He said the work was literally changing the structure of his body, that he had better posture, was more flexible, and had more energy. That information got stored in my brain. . . there is something out there that changes structure. . . being able to change structure in a positive direction is a good thing.

And then, I promptly forgot about Rolfing until many years later.

Continue to Part 4 Finding My Calling


© Carole LaRochelle, 2009.

Read Part 1 of this 4 part series.

It’s taken most of my life to understand the structural issues that are going on in my body. I can’t remember ever speaking with a professional who explained to me what was happening in the bones and joints of my legs. It’s not such a simple thing having a toe-in gait pattern.

Foot and Ankle Pain by Rene CaillietThe first source I discovered that explained the pattern in more detail is an excellent little book by Rene Cailliet, MD titled Foot and Ankle Pain. In 2002, while browsing through the bookshelf of a colleague, I spotted the book and inside I found a wonderful little drawing labeled “orthotic twisters.” It was the first drawing I’d ever seen of my braces. It explained that twister cables were coiled springs within a cable housing that resists torque. Through adjustment of these springs the foot can be made to turn in or out and thus hopefully control and retrain the movements of the legs.

I went on to read that intoeing can result from excessive internal rotation of the femur and/or from marked internal tibial torsion. Cailliet also stated that techniques for measuring femoral torsion presented “radiologic difficulties” and had not yet been standardized. Apparently there wouldn’t be any medical testing to answer my questions. I’d need to figure this out on my own.

I sat down on the floor with my legs straight out in front of me and began to look. I noticed that when I pointed my toes straight up to the sky my right knee also pointed straight up, but my left knee pointed towards the left. I was also aware of a lot of muscular effort happening around my left hip joint. What was going on? I started to allow my left foot to rotate in. I rotated it in until the strain in my hip muscles relaxed and my kneecap pointed straight to the sky. Now my left foot was pointing towards my right. Aha, I thought, so I have an internal tibial torsion!

I then started to explore the range of motion in my hips. My right leg had much more external rotation than my left; my left leg had much more internal rotation than my right. As far as I’ve been able to figure out I most likely have a femoral torsion in my left leg in addition to the tibial torsion. I also suspect there is some modeling of my actual hip joint and the associated ligaments that is congenital and some that was patterned into my body while I was growing and walking in the toe-in pattern. I believe it shaped the structure of my hip joint much like a tree can be shaped by the wind constantly blowing against it from one direction.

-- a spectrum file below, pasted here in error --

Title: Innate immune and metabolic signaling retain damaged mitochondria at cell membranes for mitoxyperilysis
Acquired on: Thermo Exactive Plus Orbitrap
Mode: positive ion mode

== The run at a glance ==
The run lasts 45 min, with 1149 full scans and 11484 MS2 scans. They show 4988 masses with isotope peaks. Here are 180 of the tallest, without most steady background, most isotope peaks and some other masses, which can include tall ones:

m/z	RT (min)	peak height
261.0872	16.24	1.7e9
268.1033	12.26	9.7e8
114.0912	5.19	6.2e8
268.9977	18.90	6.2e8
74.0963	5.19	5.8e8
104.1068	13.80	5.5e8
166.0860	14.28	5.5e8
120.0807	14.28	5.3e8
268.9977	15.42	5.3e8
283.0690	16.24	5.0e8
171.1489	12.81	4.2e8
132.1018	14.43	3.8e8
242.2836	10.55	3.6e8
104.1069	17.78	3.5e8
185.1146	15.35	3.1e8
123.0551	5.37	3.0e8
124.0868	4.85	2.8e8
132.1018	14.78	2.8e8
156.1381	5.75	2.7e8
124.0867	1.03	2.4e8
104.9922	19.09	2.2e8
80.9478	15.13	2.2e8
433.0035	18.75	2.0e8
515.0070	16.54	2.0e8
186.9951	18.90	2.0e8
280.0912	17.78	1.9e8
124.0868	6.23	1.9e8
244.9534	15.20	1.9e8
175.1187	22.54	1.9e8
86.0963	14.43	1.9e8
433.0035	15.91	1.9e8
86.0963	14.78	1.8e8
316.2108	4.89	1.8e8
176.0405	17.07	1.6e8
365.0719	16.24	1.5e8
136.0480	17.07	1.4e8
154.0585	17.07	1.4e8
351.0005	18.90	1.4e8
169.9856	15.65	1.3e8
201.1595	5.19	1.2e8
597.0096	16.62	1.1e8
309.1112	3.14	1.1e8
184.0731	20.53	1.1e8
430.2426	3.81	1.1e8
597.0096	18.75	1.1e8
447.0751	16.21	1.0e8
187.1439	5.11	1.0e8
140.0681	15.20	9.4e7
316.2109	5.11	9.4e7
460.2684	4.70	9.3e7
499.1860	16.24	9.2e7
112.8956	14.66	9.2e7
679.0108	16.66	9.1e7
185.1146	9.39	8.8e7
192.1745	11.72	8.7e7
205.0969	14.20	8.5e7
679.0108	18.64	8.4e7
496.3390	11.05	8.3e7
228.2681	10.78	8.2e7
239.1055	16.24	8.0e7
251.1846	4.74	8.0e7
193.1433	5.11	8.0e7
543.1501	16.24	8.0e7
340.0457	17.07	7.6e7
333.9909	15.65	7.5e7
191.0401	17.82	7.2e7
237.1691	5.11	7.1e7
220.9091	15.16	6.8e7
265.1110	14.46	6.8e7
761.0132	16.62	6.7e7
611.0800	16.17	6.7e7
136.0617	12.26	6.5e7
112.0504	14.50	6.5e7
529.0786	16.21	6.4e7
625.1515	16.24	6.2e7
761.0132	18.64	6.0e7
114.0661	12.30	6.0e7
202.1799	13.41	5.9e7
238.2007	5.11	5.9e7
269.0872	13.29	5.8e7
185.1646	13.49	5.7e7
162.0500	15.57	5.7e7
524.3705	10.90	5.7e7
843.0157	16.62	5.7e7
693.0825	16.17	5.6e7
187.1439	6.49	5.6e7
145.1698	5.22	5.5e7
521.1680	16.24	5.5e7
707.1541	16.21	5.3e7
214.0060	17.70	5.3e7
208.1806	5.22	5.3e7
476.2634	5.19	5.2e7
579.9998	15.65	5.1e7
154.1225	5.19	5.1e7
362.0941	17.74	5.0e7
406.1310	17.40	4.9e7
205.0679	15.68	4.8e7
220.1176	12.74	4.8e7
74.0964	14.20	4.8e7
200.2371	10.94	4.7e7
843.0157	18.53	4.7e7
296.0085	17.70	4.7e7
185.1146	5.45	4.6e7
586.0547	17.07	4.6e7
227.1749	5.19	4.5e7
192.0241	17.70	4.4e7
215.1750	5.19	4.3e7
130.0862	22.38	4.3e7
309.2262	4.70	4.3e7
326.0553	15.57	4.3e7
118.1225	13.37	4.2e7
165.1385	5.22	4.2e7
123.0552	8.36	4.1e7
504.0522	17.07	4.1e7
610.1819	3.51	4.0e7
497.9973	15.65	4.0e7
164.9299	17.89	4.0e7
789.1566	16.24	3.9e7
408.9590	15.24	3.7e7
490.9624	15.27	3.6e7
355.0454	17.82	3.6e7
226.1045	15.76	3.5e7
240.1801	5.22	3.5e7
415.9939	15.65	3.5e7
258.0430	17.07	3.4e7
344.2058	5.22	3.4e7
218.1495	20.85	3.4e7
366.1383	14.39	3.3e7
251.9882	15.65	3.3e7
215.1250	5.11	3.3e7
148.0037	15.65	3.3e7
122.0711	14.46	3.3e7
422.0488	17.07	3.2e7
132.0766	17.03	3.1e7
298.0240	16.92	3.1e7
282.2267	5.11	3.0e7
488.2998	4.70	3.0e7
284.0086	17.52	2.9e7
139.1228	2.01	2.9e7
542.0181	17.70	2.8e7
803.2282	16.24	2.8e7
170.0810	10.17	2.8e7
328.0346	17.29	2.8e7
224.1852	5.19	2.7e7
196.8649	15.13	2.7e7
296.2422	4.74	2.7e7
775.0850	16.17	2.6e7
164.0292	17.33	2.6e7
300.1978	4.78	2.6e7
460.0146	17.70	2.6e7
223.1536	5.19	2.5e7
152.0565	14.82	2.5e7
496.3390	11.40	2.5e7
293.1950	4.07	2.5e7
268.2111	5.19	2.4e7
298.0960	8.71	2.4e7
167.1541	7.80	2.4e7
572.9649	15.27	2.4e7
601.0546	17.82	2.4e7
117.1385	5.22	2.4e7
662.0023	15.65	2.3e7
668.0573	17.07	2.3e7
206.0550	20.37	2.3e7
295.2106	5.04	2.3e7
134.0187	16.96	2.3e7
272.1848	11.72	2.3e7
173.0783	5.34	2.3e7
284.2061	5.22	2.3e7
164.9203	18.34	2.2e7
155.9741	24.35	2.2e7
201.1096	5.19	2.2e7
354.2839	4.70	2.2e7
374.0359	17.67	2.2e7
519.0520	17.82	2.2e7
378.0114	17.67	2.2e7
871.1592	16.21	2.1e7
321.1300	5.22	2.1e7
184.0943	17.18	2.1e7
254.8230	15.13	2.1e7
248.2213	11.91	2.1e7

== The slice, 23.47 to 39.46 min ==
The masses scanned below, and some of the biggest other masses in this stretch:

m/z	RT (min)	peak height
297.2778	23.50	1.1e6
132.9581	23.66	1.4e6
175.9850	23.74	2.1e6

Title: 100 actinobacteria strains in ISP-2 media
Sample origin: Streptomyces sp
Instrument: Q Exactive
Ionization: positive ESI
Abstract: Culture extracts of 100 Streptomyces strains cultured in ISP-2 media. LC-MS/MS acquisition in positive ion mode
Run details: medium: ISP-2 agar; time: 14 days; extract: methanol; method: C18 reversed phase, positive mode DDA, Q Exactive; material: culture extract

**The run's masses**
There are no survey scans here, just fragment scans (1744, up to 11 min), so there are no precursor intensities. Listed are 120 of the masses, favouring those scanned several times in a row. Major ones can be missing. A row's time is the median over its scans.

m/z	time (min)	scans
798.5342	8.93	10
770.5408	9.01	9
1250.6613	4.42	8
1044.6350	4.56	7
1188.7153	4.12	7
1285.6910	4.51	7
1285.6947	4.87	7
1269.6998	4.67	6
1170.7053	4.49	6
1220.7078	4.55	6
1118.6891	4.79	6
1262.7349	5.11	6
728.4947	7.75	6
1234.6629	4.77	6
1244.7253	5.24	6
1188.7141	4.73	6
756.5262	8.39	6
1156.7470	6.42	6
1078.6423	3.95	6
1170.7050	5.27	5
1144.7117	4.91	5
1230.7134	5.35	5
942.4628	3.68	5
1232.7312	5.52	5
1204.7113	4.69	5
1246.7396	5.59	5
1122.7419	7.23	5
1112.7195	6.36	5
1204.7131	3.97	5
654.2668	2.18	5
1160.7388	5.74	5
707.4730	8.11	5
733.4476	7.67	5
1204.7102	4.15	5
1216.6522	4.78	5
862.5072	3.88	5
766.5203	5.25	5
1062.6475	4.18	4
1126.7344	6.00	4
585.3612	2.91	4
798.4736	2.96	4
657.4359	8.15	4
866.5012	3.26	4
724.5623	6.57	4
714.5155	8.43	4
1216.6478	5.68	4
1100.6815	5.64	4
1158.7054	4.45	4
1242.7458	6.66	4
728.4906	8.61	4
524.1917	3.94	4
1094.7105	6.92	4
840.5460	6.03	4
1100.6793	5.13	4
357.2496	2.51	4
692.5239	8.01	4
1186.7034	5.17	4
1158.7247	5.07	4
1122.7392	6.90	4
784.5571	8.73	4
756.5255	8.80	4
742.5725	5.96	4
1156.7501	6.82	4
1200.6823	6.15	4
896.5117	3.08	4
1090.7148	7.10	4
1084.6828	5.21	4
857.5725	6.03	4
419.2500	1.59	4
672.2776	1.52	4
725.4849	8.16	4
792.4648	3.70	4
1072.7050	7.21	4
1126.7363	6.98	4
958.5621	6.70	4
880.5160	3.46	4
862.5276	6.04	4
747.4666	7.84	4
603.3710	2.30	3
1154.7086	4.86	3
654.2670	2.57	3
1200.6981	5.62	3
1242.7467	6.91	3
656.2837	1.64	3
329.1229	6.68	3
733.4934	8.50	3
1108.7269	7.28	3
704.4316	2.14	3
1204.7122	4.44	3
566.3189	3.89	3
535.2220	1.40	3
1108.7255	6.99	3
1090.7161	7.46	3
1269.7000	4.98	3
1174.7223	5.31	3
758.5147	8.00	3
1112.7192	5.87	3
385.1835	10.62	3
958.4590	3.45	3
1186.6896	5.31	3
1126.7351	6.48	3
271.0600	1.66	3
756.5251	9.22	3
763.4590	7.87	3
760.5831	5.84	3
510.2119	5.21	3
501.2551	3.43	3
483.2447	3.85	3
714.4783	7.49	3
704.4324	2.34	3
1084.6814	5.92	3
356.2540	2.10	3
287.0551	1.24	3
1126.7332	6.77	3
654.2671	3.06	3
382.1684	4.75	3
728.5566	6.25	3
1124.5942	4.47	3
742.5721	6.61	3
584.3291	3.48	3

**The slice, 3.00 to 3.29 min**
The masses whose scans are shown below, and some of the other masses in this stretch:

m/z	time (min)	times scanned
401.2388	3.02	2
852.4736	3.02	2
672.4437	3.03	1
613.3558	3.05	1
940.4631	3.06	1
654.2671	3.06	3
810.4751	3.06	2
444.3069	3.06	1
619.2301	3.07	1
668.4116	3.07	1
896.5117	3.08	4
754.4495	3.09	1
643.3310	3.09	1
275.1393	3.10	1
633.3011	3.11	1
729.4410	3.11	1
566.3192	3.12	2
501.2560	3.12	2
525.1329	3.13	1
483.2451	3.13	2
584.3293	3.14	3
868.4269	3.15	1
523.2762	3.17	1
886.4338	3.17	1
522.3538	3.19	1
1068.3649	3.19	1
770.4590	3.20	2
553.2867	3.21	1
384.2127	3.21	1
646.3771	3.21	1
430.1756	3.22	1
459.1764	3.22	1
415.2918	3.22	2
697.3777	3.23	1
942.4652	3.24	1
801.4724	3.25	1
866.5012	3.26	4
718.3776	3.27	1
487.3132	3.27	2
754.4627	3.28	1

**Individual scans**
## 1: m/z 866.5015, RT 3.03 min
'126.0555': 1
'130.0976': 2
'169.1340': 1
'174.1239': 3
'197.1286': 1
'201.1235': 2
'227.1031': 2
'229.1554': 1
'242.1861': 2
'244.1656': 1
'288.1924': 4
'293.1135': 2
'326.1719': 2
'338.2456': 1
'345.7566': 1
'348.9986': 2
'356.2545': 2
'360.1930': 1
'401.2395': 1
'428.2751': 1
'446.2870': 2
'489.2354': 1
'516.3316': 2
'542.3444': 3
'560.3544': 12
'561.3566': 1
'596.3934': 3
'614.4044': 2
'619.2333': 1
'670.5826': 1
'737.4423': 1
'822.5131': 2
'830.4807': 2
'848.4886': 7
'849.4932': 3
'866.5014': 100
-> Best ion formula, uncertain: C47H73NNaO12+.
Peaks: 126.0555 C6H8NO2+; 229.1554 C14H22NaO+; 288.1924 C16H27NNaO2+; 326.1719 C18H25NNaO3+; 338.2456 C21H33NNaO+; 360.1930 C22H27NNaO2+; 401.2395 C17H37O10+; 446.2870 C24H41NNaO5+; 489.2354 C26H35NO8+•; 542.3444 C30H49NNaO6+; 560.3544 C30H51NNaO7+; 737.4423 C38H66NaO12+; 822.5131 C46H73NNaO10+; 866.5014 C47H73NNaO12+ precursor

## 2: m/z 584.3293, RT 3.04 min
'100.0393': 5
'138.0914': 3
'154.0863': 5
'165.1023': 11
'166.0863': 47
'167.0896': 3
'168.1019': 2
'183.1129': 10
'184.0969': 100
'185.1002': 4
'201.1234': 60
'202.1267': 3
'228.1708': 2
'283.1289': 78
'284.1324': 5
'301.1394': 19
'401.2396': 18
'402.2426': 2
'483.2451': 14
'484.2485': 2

I found some additional resources on the internet about femoral and tibial torsion that have been very helpful to me in my explorations. It is my hope that through writing about my own experience I can help others to better understand their own structural challenges.

Continue to Part 3 After The Braces Came Off



© Carole LaRochelle, 2009.

Different synchronistic events and life circumstances can sometimes conspire to show you your life’s path. In my case, those events and conditions combined with my anatomical structure to show me mine.

One of the most frequently asked questions I receive from new clients and friends is, “How did you get into Rolfing?”  Being born in San Francisco at the height of the Summer of Love (August 1967) maybe it was inevitable I should become involved with a body of work that came into public consciousness during the Human Potential Movement of the 1960s. My Vedic astrologer, who happens to live in San Francisco, certainly believes it is clearly evident in the alignment of the planets at the time of my birth.

As I look back on my life I see it all began around the age of four. I was very “pigeon-toed” as a child. I remember going to see Dr. Adams, my pediatrician, with my mother and her asking him at the end of my physical, “What about Carole’s legs?” Early on the answer was, “She’ll grow out of it.” and “Do these stretches and that should help.”

I remember running down the hill one day and falling down again. (I fell down a lot as a child, frequently enduring bruises and abrasions on my elbows and knees.) As I was picking myself up off the ground I became curious about my predicament and determined to figure out what I had tripped over. Looking around on the ground I could find nothing. And then, slowly creeping into my consciousness, came the awareness I had tripped over my own feet! That was a monumental moment for me.

I was eventually referred to a “specialist” and fitted with twister cables, braces that fastened around my waist, thighs and calves with attached shoes. I was to wear them 24 hours a day which I ultimately detested. The daytime wasn’t so bad, but nighttime was horrible. The shoes, being connected to the braces, didn’t allow me to relax my legs at night. I have memories of the sheets getting twisted around the braces leaving me feeling trapped in bed with the frequent result being torn sheets.

My father, who is quite the home filmmaker, filmed this footage of me in my braces in 1971.

Continue to Part 2 Gaining Knowledge


© Carole LaRochelle, 2009.